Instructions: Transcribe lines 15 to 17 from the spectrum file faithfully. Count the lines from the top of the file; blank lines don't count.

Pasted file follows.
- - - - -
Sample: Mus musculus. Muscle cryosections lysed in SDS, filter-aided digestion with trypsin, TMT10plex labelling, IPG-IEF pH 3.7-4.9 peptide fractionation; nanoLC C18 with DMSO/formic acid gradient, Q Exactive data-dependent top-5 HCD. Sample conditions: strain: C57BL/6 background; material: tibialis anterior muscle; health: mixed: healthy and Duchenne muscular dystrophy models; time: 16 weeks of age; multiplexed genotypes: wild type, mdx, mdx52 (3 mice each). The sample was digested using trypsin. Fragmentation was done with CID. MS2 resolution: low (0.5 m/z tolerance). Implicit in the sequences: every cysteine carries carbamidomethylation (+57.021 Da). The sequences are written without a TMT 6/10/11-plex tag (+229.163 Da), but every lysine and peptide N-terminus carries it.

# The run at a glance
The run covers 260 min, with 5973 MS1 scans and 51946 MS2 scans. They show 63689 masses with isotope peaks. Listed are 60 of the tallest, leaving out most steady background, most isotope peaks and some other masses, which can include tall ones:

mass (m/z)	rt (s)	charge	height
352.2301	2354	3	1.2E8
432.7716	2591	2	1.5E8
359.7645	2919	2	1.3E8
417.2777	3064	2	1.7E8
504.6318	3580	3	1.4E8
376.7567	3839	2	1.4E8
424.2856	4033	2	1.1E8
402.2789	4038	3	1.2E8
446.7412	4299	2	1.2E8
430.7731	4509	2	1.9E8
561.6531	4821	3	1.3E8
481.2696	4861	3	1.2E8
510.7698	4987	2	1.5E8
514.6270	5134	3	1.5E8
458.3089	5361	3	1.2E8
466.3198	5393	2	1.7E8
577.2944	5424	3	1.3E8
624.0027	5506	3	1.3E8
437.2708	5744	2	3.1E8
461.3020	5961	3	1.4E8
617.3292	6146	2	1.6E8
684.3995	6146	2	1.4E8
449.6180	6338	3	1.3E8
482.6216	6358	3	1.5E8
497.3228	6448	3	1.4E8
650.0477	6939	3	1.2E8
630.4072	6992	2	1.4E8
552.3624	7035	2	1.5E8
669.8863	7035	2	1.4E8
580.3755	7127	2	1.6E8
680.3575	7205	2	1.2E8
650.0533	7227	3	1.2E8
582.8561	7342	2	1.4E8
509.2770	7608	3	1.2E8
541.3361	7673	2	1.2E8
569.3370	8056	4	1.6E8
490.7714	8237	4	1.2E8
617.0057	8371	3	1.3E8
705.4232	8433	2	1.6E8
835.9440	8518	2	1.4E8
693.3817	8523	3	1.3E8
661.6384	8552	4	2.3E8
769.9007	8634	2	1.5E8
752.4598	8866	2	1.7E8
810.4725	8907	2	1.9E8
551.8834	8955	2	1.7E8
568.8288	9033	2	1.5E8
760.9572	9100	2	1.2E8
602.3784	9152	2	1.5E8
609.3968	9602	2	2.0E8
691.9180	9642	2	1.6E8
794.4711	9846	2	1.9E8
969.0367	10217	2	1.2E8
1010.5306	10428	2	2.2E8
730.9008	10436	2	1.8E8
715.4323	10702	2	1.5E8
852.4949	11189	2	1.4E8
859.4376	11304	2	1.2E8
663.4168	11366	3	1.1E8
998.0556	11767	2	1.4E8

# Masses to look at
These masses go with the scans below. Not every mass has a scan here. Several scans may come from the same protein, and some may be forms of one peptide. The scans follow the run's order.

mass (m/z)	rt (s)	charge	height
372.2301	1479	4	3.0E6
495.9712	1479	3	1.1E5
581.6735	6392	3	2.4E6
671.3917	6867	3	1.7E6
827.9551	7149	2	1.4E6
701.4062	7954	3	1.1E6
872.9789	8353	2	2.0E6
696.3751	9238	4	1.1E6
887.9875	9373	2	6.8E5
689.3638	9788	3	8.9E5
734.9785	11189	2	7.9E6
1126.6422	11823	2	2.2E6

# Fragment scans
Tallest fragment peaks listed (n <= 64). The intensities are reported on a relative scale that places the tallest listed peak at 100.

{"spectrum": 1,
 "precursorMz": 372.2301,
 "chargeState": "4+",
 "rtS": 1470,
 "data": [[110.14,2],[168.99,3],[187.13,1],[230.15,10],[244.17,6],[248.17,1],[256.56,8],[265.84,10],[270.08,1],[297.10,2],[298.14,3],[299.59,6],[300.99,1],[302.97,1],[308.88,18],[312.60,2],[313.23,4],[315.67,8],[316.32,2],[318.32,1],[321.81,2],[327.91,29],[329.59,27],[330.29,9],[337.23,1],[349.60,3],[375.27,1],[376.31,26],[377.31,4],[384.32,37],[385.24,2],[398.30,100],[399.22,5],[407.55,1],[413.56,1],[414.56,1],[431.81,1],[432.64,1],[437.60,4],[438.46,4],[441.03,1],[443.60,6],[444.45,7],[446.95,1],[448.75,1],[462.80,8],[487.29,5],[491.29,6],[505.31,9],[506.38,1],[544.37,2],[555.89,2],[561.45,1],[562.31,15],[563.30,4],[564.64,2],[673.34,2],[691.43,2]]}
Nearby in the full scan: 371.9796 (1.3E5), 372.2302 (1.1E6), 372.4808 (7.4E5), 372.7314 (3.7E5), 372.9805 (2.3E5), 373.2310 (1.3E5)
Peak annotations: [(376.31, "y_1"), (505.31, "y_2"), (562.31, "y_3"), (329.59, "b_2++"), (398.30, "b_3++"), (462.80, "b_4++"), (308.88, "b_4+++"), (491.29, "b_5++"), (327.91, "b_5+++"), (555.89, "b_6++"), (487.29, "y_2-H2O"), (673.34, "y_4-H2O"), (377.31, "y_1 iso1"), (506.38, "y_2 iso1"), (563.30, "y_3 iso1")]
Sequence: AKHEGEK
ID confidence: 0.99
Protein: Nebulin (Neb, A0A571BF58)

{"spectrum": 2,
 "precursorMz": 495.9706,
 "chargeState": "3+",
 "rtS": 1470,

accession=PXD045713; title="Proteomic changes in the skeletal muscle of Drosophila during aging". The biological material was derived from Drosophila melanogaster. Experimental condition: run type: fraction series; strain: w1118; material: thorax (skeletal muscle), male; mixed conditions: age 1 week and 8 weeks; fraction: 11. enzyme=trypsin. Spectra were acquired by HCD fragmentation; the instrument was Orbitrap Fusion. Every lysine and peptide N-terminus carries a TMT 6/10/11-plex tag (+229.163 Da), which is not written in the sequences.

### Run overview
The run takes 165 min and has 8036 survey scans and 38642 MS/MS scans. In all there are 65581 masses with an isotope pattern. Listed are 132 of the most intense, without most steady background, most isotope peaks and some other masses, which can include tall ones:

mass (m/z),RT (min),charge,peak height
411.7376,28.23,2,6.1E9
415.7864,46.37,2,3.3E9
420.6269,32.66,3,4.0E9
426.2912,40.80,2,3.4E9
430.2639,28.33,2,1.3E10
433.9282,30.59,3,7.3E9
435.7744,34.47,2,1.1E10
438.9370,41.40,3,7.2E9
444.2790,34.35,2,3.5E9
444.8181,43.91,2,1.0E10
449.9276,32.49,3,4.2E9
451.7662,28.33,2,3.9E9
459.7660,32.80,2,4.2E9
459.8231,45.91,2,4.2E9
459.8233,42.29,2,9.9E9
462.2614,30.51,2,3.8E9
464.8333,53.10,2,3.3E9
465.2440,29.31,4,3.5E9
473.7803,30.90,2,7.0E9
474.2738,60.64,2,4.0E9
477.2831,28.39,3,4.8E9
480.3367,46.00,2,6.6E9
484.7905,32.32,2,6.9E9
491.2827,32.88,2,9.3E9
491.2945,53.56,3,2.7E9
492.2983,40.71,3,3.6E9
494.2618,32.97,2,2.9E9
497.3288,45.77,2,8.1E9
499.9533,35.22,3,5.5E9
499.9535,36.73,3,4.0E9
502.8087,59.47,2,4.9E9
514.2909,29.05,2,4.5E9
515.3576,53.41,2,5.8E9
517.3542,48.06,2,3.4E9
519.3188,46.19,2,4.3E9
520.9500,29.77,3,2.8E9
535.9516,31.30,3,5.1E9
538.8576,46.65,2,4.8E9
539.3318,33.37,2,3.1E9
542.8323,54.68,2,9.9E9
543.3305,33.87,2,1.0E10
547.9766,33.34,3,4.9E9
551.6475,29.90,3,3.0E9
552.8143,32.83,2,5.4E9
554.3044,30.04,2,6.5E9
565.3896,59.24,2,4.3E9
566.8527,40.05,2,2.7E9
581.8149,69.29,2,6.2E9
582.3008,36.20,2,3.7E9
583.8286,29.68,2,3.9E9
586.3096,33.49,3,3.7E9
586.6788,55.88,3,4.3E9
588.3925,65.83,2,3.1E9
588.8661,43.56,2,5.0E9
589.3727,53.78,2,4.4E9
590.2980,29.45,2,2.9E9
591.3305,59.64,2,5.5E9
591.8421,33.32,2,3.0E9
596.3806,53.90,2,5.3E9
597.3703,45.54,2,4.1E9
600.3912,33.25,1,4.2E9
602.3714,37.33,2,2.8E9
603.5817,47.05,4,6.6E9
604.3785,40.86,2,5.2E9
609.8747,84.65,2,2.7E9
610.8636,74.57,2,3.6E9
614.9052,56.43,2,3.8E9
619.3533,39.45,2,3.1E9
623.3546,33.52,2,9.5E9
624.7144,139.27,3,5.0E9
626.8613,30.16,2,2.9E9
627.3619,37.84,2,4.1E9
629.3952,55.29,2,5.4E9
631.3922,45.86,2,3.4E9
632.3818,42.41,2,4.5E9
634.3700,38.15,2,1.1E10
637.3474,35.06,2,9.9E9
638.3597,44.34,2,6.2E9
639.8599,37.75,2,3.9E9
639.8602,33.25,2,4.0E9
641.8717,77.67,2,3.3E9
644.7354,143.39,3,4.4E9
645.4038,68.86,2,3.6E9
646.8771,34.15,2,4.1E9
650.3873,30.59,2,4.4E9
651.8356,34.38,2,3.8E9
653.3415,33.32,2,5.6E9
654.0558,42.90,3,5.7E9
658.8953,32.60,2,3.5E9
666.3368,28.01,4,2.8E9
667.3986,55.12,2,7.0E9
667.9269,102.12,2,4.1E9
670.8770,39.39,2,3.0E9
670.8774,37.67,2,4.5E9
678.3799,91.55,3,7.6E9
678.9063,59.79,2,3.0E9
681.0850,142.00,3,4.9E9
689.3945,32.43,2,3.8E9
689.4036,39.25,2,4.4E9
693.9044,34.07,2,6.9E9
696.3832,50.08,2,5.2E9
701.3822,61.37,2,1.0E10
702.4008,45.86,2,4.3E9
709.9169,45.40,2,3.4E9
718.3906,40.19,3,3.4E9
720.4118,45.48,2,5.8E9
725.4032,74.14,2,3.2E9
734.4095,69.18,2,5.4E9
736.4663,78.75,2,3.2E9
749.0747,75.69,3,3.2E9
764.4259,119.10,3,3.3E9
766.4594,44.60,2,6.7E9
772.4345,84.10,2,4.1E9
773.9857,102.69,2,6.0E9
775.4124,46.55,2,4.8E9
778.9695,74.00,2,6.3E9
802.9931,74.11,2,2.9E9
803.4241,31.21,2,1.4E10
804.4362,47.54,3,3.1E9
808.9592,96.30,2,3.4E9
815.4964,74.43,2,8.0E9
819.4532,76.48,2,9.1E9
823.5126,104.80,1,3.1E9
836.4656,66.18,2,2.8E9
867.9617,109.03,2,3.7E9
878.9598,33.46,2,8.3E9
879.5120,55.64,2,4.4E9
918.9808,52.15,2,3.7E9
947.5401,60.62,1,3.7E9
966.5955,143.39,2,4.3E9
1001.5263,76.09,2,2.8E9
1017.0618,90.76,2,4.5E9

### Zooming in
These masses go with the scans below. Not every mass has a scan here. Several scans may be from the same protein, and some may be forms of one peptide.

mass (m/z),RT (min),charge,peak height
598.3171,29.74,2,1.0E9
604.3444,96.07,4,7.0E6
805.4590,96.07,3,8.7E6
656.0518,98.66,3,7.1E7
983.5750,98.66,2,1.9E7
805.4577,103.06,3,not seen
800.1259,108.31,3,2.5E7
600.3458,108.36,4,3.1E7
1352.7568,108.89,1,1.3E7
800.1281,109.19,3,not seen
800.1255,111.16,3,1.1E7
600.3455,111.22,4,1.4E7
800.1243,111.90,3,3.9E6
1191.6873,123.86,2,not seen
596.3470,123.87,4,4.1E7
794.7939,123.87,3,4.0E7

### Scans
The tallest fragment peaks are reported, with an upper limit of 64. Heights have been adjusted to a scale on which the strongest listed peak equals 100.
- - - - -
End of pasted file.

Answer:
561.6531	4821	3	1.3E8
481.2696	4861	3	1.2E8
510.7698	4987	2	1.5E8